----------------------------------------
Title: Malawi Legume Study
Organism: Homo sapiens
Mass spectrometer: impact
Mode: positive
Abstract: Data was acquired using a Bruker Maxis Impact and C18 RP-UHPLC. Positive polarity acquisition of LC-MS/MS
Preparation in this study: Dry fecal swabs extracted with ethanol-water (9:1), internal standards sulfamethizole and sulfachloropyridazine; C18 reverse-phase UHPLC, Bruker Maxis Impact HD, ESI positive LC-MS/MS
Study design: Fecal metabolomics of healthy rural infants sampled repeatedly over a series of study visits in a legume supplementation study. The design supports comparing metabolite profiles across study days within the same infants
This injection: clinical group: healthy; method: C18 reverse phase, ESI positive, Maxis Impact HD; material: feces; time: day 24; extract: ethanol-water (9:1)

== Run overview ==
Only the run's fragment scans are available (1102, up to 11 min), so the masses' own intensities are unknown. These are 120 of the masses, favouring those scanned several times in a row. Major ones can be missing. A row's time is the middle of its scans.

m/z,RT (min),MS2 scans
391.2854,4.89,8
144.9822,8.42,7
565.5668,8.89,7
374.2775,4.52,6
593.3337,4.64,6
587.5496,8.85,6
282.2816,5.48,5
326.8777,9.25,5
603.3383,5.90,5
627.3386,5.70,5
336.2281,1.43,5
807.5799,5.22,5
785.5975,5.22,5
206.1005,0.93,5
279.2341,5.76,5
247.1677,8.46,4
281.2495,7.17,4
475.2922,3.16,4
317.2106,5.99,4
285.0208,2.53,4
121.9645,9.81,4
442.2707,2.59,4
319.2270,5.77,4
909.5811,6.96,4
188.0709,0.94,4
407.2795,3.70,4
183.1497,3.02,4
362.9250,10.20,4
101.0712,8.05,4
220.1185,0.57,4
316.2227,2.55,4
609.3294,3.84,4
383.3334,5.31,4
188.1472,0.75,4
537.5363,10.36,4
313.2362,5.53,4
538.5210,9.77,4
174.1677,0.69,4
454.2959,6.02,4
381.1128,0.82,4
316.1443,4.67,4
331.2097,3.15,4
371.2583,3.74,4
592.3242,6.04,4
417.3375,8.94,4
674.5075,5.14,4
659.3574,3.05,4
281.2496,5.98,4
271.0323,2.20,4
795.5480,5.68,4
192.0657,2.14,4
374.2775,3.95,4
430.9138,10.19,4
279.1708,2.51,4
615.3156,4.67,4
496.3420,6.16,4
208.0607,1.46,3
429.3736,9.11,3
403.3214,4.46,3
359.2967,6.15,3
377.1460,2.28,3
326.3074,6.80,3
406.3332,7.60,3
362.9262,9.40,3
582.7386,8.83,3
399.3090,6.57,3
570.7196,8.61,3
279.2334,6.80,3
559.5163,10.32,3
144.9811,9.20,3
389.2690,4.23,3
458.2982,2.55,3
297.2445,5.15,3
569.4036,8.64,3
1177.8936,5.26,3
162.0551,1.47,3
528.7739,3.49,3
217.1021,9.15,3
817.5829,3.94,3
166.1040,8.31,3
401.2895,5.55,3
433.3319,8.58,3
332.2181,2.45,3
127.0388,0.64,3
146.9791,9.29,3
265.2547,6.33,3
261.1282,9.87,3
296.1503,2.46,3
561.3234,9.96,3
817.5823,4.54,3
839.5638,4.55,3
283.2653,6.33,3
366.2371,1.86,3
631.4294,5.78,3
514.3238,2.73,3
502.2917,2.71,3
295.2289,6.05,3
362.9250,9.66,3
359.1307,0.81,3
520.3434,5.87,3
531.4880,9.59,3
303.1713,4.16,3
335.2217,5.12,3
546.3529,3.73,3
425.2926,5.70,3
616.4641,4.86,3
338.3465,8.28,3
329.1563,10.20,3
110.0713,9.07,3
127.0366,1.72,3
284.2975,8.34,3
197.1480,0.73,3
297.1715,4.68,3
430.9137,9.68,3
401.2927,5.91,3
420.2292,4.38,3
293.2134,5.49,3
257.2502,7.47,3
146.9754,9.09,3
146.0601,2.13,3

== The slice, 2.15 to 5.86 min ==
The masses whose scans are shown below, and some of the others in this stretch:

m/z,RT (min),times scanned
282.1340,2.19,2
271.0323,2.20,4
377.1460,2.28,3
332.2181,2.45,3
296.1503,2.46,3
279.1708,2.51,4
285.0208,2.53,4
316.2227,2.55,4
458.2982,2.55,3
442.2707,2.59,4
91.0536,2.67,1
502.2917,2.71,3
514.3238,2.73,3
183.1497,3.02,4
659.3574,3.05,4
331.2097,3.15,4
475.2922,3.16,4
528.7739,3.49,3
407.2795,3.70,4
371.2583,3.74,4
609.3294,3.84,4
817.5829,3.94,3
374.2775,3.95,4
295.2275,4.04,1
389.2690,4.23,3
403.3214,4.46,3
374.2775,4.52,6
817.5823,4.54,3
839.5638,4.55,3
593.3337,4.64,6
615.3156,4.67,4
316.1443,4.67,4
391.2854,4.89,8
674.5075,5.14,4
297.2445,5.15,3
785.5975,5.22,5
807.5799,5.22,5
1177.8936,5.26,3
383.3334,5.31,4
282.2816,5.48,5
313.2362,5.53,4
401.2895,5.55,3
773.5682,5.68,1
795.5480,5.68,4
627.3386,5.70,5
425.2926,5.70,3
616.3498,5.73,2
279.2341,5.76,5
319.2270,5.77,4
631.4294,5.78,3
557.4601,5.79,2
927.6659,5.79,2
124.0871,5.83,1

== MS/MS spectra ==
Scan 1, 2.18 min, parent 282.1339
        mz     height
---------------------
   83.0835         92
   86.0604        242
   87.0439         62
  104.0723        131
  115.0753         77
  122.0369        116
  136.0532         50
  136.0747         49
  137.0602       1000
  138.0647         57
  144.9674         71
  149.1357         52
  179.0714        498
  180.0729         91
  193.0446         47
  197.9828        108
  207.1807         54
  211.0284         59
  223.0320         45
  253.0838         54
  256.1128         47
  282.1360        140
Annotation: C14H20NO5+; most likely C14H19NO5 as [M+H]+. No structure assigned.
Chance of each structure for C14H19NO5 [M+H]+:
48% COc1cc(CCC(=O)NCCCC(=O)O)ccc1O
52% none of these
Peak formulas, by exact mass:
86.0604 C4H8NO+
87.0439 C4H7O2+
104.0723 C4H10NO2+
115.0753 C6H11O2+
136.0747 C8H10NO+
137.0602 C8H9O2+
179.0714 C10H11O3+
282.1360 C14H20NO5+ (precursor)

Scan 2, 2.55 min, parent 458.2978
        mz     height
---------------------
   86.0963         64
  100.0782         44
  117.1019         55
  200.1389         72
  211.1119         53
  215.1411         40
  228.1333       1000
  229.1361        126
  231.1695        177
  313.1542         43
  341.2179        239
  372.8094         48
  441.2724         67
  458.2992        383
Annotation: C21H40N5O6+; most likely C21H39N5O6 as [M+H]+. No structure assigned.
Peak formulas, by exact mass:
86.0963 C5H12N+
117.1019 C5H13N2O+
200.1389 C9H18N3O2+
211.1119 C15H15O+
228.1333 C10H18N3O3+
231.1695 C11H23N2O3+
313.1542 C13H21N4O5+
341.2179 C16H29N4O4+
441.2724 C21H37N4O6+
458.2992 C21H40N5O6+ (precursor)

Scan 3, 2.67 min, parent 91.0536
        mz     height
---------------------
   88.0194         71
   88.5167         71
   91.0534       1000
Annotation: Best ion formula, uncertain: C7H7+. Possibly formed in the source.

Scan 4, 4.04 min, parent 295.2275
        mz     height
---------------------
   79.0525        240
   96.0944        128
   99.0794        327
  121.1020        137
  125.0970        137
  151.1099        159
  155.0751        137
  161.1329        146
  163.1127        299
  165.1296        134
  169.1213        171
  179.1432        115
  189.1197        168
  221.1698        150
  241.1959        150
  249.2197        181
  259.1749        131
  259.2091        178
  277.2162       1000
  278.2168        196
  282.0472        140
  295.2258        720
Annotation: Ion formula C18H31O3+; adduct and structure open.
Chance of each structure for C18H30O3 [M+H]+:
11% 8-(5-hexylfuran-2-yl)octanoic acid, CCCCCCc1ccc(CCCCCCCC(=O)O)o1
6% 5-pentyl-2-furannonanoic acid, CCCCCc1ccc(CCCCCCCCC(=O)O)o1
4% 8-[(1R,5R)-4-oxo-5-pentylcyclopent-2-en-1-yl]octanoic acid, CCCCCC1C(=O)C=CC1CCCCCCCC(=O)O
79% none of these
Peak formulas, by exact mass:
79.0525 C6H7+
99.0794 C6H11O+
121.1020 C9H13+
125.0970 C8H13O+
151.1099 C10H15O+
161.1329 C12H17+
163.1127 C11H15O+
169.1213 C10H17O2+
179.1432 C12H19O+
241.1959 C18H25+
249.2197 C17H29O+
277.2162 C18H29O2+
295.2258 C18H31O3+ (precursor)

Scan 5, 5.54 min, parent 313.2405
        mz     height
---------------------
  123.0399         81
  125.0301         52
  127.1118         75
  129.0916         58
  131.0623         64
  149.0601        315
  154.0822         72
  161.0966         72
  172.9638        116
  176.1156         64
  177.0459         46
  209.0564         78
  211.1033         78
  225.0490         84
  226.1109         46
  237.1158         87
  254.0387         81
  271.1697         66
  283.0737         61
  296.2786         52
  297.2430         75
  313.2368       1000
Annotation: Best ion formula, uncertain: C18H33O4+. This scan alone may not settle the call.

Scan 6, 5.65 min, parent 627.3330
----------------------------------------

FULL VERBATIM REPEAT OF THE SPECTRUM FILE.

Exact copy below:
Title: Malawi Legume Study
Organism: Homo sapiens
Mass spectrometer: impact
Mode: positive
Abstract: Data was acquired using a Bruker Maxis Impact and C18 RP-UHPLC. Positive polarity acquisition of LC-MS/MS
Preparation in this study: Dry fecal swabs extracted with ethanol-water (9:1), internal standards sulfamethizole and sulfachloropyridazine; C18 reverse-phase UHPLC, Bruker Maxis Impact HD, ESI positive LC-MS/MS
Study design: Fecal metabolomics of healthy rural infants sampled repeatedly over a series of study visits in a legume supplementation study. The design supports comparing metabolite profiles across study days within the same infants
This injection: clinical group: healthy; method: C18 reverse phase, ESI positive, Maxis Impact HD; material: feces; time: day 24; extract: ethanol-water (9:1)

== Run overview ==
Only the run's fragment scans are available (1102, up to 11 min), so the masses' own intensities are unknown. These are 120 of the masses, favouring those scanned several times in a row. Major ones can be missing. A row's time is the middle of its scans.

m/z,RT (min),MS2 scans
391.2854,4.89,8
144.9822,8.42,7
565.5668,8.89,7
374.2775,4.52,6
593.3337,4.64,6
587.5496,8.85,6
282.2816,5.48,5
326.8777,9.25,5
603.3383,5.90,5
627.3386,5.70,5
336.2281,1.43,5
807.5799,5.22,5
785.5975,5.22,5
206.1005,0.93,5
279.2341,5.76,5
247.1677,8.46,4
281.2495,7.17,4
475.2922,3.16,4
317.2106,5.99,4
285.0208,2.53,4
121.9645,9.81,4
442.2707,2.59,4
319.2270,5.77,4
909.5811,6.96,4
188.0709,0.94,4
407.2795,3.70,4
183.1497,3.02,4
362.9250,10.20,4
101.0712,8.05,4
220.1185,0.57,4
316.2227,2.55,4
609.3294,3.84,4
383.3334,5.31,4
188.1472,0.75,4
537.5363,10.36,4
313.2362,5.53,4
538.5210,9.77,4
174.1677,0.69,4
454.2959,6.02,4
381.1128,0.82,4
316.1443,4.67,4
331.2097,3.15,4
371.2583,3.74,4
592.3242,6.04,4
417.3375,8.94,4
674.5075,5.14,4
659.3574,3.05,4
281.2496,5.98,4
271.0323,2.20,4
795.5480,5.68,4
192.0657,2.14,4
374.2775,3.95,4
430.9138,10.19,4
279.1708,2.51,4
615.3156,4.67,4
496.3420,6.16,4
208.0607,1.46,3
429.3736,9.11,3
403.3214,4.46,3
359.2967,6.15,3
377.1460,2.28,3
326.3074,6.80,3
406.3332,7.60,3
362.9262,9.40,3
582.7386,8.83,3
399.3090,6.57,3
570.7196,8.61,3
279.2334,6.80,3
559.5163,10.32,3
144.9811,9.20,3
389.2690,4.23,3
458.2982,2.55,3
297.2445,5.15,3
569.4036,8.64,3
1177.8936,5.26,3
162.0551,1.47,3
528.7739,3.49,3
217.1021,9.15,3
817.5829,3.94,3
166.1040,8.31,3
401.2895,5.55,3
433.3319,8.58,3
332.2181,2.45,3
127.0388,0.64,3
146.9791,9.29,3
265.2547,6.33,3
261.1282,9.87,3
296.1503,2.46,3
561.3234,9.96,3
817.5823,4.54,3
839.5638,4.55,3
283.2653,6.33,3
366.2371,1.86,3
631.4294,5.78,3
514.3238,2.73,3
502.2917,2.71,3
295.2289,6.05,3
362.9250,9.66,3
359.1307,0.81,3
520.3434,5.87,3
531.4880,9.59,3
303.1713,4.16,3
335.2217,5.12,3
546.3529,3.73,3
425.2926,5.70,3
616.4641,4.86,3
338.3465,8.28,3
329.1563,10.20,3
110.0713,9.07,3
127.0366,1.72,3
284.2975,8.34,3
197.1480,0.73,3
297.1715,4.68,3
430.9137,9.68,3
401.2927,5.91,3
420.2292,4.38,3
293.2134,5.49,3
257.2502,7.47,3
146.9754,9.09,3
146.0601,2.13,3

== The slice, 2.15 to 5.86 min ==
The masses whose scans are shown below, and some of the others in this stretch:

m/z,RT (min),times scanned
282.1340,2.19,2
271.0323,2.20,4
377.1460,2.28,3
332.2181,2.45,3
296.1503,2.46,3
279.1708,2.51,4
285.0208,2.53,4
316.2227,2.55,4
458.2982,2.55,3
442.2707,2.59,4
91.0536,2.67,1
502.2917,2.71,3
514.3238,2.73,3
183.1497,3.02,4
659.3574,3.05,4
331.2097,3.15,4
475.2922,3.16,4
528.7739,3.49,3
407.2795,3.70,4
371.2583,3.74,4
609.3294,3.84,4
817.5829,3.94,3
374.2775,3.95,4
295.2275,4.04,1
389.2690,4.23,3
403.3214,4.46,3
374.2775,4.52,6
817.5823,4.54,3
839.5638,4.55,3
593.3337,4.64,6
615.3156,4.67,4
316.1443,4.67,4
391.2854,4.89,8
674.5075,5.14,4
297.2445,5.15,3
785.5975,5.22,5
807.5799,5.22,5
1177.8936,5.26,3
383.3334,5.31,4
282.2816,5.48,5
313.2362,5.53,4
401.2895,5.55,3
773.5682,5.68,1
795.5480,5.68,4
627.3386,5.70,5
425.2926,5.70,3
616.3498,5.73,2
279.2341,5.76,5
319.2270,5.77,4
631.4294,5.78,3
557.4601,5.79,2
927.6659,5.79,2
124.0871,5.83,1

== MS/MS spectra ==
Scan 1, 2.18 min, parent 282.1339
        mz     height
---------------------
   83.0835         92
   86.0604        242
   87.0439         62
  104.0723        131
  115.0753         77
  122.0369        116
  136.0532         50
  136.0747         49
  137.0602       1000
  138.0647         57
  144.9674         71
  149.1357         52
  179.0714        498
  180.0729         91
  193.0446         47
  197.9828        108
  207.1807         54
  211.0284         59
  223.0320         45
  253.0838         54
  256.1128         47
  282.1360        140
Annotation: C14H20NO5+; most likely C14H19NO5 as [M+H]+. No structure assigned.
Chance of each structure for C14H19NO5 [M+H]+:
48% COc1cc(CCC(=O)NCCCC(=O)O)ccc1O
52% none of these
Peak formulas, by exact mass:
86.0604 C4H8NO+
87.0439 C4H7O2+
104.0723 C4H10NO2+
115.0753 C6H11O2+
136.0747 C8H10NO+
137.0602 C8H9O2+
179.0714 C10H11O3+
282.1360 C14H20NO5+ (precursor)

Scan 2, 2.55 min, parent 458.2978
        mz     height
---------------------
   86.0963         64
  100.0782         44
  117.1019         55
  200.1389         72
  211.1119         53
  215.1411         40
  228.1333       1000
  229.1361        126
  231.1695        177
  313.1542         43
  341.2179        239
  372.8094         48
  441.2724         67
  458.2992        383
Annotation: C21H40N5O6+; most likely C21H39N5O6 as [M+H]+. No structure assigned.
Peak formulas, by exact mass:
86.0963 C5H12N+
117.1019 C5H13N2O+
200.1389 C9H18N3O2+
211.1119 C15H15O+
228.1333 C10H18N3O3+
231.1695 C11H23N2O3+
313.1542 C13H21N4O5+
341.2179 C16H29N4O4+
441.2724 C21H37N4O6+
458.2992 C21H40N5O6+ (precursor)

Scan 3, 2.67 min, parent 91.0536
        mz     height
---------------------
   88.0194         71
   88.5167         71
   91.0534       1000
Annotation: Best ion formula, uncertain: C7H7+. Possibly formed in the source.

Scan 4, 4.04 min, parent 295.2275
        mz     height
---------------------
   79.0525        240
   96.0944        128
   99.0794        327
  121.1020        137
  125.0970        137
  151.1099        159
  155.0751        137
  161.1329        146
  163.1127        299
  165.1296        134
  169.1213        171
  179.1432        115
  189.1197        168
  221.1698        150
  241.1959        150
  249.2197        181
  259.1749        131
  259.2091        178
  277.2162       1000
  278.2168        196
  282.0472        140
  295.2258        720
Annotation: Ion formula C18H31O3+; adduct and structure open.
Chance of each structure for C18H30O3 [M+H]+:
11% 8-(5-hexylfuran-2-yl)octanoic acid, CCCCCCc1ccc(CCCCCCCC(=O)O)o1
6% 5-pentyl-2-furannonanoic acid, CCCCCc1ccc(CCCCCCCCC(=O)O)o1
4% 8-[(1R,5R)-4-oxo-5-pentylcyclopent-2-en-1-yl]octanoic acid, CCCCCC1C(=O)C=CC1CCCCCCCC(=O)O
79% none of these
Peak formulas, by exact mass:
79.0525 C6H7+
99.0794 C6H11O+
121.1020 C9H13+
125.0970 C8H13O+
151.1099 C10H15O+
161.1329 C12H17+
163.1127 C11H15O+
169.1213 C10H17O2+
179.1432 C12H19O+
241.1959 C18H25+
249.2197 C17H29O+
277.2162 C18H29O2+
295.2258 C18H31O3+ (precursor)

Scan 5, 5.54 min, parent 313.2405
        mz     height
---------------------
  123.0399         81
  125.0301         52
  127.1118         75
  129.0916         58
  131.0623         64
  149.0601        315
  154.0822         72
  161.0966         72
  172.9638        116
  176.1156         64
  177.0459         46
  209.0564         78
  211.1033         78
  225.0490         84
  226.1109         46
  237.1158         87
  254.0387         81
  271.1697         66
  283.0737         61
  296.2786         52
  297.2430         75
  313.2368       1000
Annotation: Best ion formula, uncertain: C18H33O4+. This scan alone may not settle the call.

Scan 6, 5.65 min, parent 627.3330